BY PROF. WOLFGANG H. THOME, PH.D., ETN AFRICA CORRESPONDENT http://www.eturbonews.com/52162/lions-near-serengeti-poisoned
A pastoralist is now on the most wanted list by police and security organizations in and around the Ikona Wildlife Management Area, which adjoins the main Serengeti National Park, after poisoning 7 lions in retaliation to losing one of his cattle.
The dead lions were found in close vicinity to each other after eating poisoned meat, and according to one source, a bottle containing a suspect liquid was found nearby.
The seven, according to information received, are part of a larger pride of lions which previously numbered up to 16, dealing a heavy blow to conservation efforts as lion numbers have progressively reduced over the past years, in part as a result of poisoning incidents.
Reactions were swift and furious with government sources and wildlife managers unequivocally condemning the act and vowing to bring the culprit to book while the conservation fraternity at large lamented the loss of such a large number of lions in just once incident.
Said the Arusha-based source who passed the information: “This is really unforgivable. If someone loses cattle to lions, more often than not it is sheer negligence on the owner’s part. Either it is the absence of herders or the lack of proper enclosures at night. In some instances, the cattle are also illegally driven into game areas where they should not be, and from what I have been told, this has happened here. Still, the owner could have sought compensation, but the idiot goes ahead and poisons seven lions out of 16.
“These lions are the core attraction for tourists visiting the game area. This will give us such bad publicity; besides the poaching of elephant, we now have lions killed, too, just as WTM [World Travel Market] starts in London. I am telling you, this is not what Tanzania stands for. The culprit must be found, taken to court, and given a very long deterrent sentence, but that also will not bring the lions back.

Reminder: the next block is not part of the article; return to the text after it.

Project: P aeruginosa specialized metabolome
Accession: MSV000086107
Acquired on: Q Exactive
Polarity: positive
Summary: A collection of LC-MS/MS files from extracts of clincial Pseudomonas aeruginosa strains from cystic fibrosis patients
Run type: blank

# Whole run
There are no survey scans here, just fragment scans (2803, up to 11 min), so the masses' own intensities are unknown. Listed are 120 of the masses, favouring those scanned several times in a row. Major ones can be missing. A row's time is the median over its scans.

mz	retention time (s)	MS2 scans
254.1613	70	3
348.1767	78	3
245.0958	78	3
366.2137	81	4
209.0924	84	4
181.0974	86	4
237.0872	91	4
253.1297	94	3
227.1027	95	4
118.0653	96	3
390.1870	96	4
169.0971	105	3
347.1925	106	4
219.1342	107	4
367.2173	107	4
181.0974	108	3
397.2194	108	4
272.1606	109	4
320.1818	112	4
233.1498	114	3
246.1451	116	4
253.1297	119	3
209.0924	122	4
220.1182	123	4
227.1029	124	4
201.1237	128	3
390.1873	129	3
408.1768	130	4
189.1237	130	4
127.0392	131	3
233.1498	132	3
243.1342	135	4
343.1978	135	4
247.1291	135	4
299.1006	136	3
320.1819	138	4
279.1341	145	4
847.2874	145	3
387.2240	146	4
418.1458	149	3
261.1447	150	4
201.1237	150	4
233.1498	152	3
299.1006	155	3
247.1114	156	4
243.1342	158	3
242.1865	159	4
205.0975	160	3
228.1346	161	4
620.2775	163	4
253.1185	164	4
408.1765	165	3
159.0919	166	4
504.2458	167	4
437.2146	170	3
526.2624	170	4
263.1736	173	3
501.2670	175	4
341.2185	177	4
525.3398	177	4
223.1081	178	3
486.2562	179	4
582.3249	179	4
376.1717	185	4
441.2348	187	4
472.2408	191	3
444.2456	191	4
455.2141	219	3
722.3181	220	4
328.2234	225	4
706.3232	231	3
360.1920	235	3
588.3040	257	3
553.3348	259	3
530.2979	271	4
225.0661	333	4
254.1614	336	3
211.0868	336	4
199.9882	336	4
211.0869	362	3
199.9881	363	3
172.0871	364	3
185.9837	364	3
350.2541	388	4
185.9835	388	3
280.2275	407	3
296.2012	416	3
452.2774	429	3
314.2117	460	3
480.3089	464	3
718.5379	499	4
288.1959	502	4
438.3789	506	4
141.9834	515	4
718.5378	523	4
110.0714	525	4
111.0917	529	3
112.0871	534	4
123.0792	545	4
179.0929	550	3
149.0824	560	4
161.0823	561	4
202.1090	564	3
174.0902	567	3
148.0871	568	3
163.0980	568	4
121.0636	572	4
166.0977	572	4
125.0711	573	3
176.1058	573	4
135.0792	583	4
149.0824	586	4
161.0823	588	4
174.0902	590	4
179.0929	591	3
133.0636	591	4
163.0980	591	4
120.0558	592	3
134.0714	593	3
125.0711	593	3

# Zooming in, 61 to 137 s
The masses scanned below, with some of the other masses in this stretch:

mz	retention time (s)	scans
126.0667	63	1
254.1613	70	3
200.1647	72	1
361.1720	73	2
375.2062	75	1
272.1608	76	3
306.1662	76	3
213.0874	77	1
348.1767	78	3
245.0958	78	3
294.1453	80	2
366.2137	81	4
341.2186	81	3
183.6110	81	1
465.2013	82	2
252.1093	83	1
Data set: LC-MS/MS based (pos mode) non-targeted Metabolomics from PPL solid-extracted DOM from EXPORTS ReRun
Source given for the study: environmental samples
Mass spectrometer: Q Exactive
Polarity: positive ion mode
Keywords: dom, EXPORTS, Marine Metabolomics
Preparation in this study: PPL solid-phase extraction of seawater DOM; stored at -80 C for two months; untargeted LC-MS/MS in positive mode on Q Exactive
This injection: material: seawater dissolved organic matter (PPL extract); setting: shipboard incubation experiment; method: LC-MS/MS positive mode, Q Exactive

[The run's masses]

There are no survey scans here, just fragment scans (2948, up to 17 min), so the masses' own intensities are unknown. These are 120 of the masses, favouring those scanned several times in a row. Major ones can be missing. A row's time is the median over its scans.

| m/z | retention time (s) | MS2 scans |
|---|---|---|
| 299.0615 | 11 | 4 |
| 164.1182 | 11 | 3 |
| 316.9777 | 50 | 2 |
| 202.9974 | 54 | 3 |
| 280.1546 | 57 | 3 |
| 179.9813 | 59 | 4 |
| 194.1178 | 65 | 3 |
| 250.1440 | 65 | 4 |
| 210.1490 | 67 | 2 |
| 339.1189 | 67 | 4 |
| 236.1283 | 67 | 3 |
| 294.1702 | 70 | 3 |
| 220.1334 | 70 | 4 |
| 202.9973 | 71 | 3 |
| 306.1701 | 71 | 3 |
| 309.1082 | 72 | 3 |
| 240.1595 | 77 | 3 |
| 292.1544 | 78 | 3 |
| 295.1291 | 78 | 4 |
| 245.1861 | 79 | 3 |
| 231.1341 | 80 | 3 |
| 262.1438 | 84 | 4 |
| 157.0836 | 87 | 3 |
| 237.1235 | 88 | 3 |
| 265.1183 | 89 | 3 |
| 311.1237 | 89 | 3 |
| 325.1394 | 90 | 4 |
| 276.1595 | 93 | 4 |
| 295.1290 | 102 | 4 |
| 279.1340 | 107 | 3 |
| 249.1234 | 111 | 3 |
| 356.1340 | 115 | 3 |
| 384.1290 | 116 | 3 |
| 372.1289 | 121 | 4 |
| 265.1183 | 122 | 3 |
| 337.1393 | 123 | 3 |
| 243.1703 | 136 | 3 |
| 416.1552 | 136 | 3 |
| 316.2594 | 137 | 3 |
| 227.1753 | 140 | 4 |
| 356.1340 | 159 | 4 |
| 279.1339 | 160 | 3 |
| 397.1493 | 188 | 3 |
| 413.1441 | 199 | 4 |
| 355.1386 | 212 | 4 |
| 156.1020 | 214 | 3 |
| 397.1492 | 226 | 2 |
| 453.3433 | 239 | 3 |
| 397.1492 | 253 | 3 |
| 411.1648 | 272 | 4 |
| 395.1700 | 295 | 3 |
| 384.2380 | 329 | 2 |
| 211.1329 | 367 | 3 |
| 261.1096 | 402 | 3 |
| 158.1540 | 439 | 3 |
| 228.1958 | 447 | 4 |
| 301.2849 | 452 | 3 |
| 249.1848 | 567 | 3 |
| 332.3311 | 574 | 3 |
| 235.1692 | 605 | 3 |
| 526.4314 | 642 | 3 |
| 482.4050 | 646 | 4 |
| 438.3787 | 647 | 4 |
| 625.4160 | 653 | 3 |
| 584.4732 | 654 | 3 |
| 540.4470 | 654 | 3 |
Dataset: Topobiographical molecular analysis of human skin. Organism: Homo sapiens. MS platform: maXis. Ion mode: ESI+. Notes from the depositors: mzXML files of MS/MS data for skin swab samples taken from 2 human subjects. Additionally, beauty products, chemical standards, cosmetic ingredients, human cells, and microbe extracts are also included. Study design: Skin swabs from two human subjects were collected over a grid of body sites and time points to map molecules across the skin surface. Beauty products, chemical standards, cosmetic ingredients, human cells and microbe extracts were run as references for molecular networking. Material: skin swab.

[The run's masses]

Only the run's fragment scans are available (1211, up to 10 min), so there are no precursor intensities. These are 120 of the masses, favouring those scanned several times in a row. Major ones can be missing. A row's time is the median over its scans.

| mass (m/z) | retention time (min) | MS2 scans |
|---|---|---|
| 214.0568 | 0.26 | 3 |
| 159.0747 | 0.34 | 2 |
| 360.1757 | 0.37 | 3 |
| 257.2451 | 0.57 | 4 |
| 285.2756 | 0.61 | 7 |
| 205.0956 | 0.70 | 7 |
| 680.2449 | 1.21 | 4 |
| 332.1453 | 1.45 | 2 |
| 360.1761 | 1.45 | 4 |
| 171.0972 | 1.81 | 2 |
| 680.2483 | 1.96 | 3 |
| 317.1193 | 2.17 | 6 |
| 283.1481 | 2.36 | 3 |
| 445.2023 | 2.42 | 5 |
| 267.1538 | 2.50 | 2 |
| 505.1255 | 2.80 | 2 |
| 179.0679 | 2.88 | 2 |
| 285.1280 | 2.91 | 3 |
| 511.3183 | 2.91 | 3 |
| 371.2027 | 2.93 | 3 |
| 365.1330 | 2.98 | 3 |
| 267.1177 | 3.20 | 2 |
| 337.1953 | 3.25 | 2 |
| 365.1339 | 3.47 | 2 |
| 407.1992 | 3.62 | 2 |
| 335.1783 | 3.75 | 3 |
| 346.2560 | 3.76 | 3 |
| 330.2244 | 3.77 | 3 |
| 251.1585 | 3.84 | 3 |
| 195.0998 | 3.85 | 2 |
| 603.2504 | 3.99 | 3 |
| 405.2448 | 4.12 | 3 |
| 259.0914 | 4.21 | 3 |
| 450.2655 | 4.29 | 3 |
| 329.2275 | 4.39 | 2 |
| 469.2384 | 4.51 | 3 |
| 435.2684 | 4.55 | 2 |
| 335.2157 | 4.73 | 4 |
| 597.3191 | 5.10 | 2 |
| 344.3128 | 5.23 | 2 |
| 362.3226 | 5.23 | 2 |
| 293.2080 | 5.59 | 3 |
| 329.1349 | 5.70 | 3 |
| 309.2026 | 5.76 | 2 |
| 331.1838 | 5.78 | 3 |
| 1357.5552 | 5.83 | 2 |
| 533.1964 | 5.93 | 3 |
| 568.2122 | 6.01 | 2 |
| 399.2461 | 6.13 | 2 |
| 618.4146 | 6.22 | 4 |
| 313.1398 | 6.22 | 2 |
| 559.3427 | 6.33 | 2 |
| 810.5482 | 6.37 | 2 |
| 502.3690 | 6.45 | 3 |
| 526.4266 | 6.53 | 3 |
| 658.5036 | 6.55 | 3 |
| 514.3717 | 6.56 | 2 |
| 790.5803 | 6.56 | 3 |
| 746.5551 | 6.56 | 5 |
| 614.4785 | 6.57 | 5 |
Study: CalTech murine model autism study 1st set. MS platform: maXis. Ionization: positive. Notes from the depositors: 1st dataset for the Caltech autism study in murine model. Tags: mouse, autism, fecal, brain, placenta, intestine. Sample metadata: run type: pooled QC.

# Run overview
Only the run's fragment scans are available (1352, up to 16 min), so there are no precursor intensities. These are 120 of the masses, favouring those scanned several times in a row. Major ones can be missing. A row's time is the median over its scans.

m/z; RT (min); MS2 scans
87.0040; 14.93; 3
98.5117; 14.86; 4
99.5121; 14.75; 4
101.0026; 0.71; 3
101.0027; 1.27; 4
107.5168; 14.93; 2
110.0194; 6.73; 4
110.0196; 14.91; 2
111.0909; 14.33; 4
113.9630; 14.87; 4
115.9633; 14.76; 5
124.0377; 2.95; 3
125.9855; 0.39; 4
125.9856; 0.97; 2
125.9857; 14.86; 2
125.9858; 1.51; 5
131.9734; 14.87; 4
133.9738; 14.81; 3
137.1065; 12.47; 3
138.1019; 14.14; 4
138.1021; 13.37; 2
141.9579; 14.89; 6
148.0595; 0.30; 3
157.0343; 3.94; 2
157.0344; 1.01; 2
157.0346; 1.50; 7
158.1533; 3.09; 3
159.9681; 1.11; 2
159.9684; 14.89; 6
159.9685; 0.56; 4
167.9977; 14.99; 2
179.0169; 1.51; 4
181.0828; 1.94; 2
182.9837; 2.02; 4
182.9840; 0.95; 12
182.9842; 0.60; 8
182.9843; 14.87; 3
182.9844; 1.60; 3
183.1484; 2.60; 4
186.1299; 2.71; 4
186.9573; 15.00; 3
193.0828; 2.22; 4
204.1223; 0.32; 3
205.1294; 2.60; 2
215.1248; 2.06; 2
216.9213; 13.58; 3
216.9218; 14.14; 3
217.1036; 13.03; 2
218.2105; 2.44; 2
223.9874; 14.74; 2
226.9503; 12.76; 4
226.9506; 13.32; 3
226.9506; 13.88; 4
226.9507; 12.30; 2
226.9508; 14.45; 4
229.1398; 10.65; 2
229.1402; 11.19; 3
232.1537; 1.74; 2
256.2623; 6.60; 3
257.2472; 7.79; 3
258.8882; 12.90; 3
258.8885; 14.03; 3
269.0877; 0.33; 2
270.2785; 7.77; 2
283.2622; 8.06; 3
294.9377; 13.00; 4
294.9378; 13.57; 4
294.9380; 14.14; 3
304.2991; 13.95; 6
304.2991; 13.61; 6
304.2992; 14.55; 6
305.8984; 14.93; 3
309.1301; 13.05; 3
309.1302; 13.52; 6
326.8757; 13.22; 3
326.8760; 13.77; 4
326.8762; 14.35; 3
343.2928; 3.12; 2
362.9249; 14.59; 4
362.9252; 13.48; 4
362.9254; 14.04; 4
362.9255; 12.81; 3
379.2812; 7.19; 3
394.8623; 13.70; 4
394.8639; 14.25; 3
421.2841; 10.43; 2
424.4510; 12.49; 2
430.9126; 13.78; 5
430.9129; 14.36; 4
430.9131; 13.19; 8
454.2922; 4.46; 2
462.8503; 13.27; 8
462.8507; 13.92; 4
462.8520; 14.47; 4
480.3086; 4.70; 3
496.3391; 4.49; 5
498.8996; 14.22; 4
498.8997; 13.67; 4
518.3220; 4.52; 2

“We are already struggling this year with totally unjustified Ebola fears, imagine, there is no way you come to Tanzania for safari and you come even near that thing, but such bad news will make the round, and tourism may suffer more. Government and TANAPA have to do more to educate people that lions alive will be worth much more than some cattle lost. Cattle can be paid for, lions cannot,” venting his clear anger and frustration over the incident.
The Tanzanian government, after years of inactivity or mere lip service, has of late stepped up anti-poaching measures to protect the wildlife heritage on which much of the country’s tourism income hinges. In particular, in the Selous, previously a killing zone for elephants, no poaching incidents have been reported now for several weeks as a result of increased aerial and ground patrols, hopefully paving the way for the herds to slowly add numbers again over the next couple of breeding cycles.
Most visitors come to Tanzania for safaris, rather than beach holidays, representing the high-spending segment of the market and earning the country a much higher average income per visitor than destinations in the region depending on both beach and safari holidays. Tanzania is represented at WTM by the Tanzania Tourism Board and a large number of private sector exhibitors.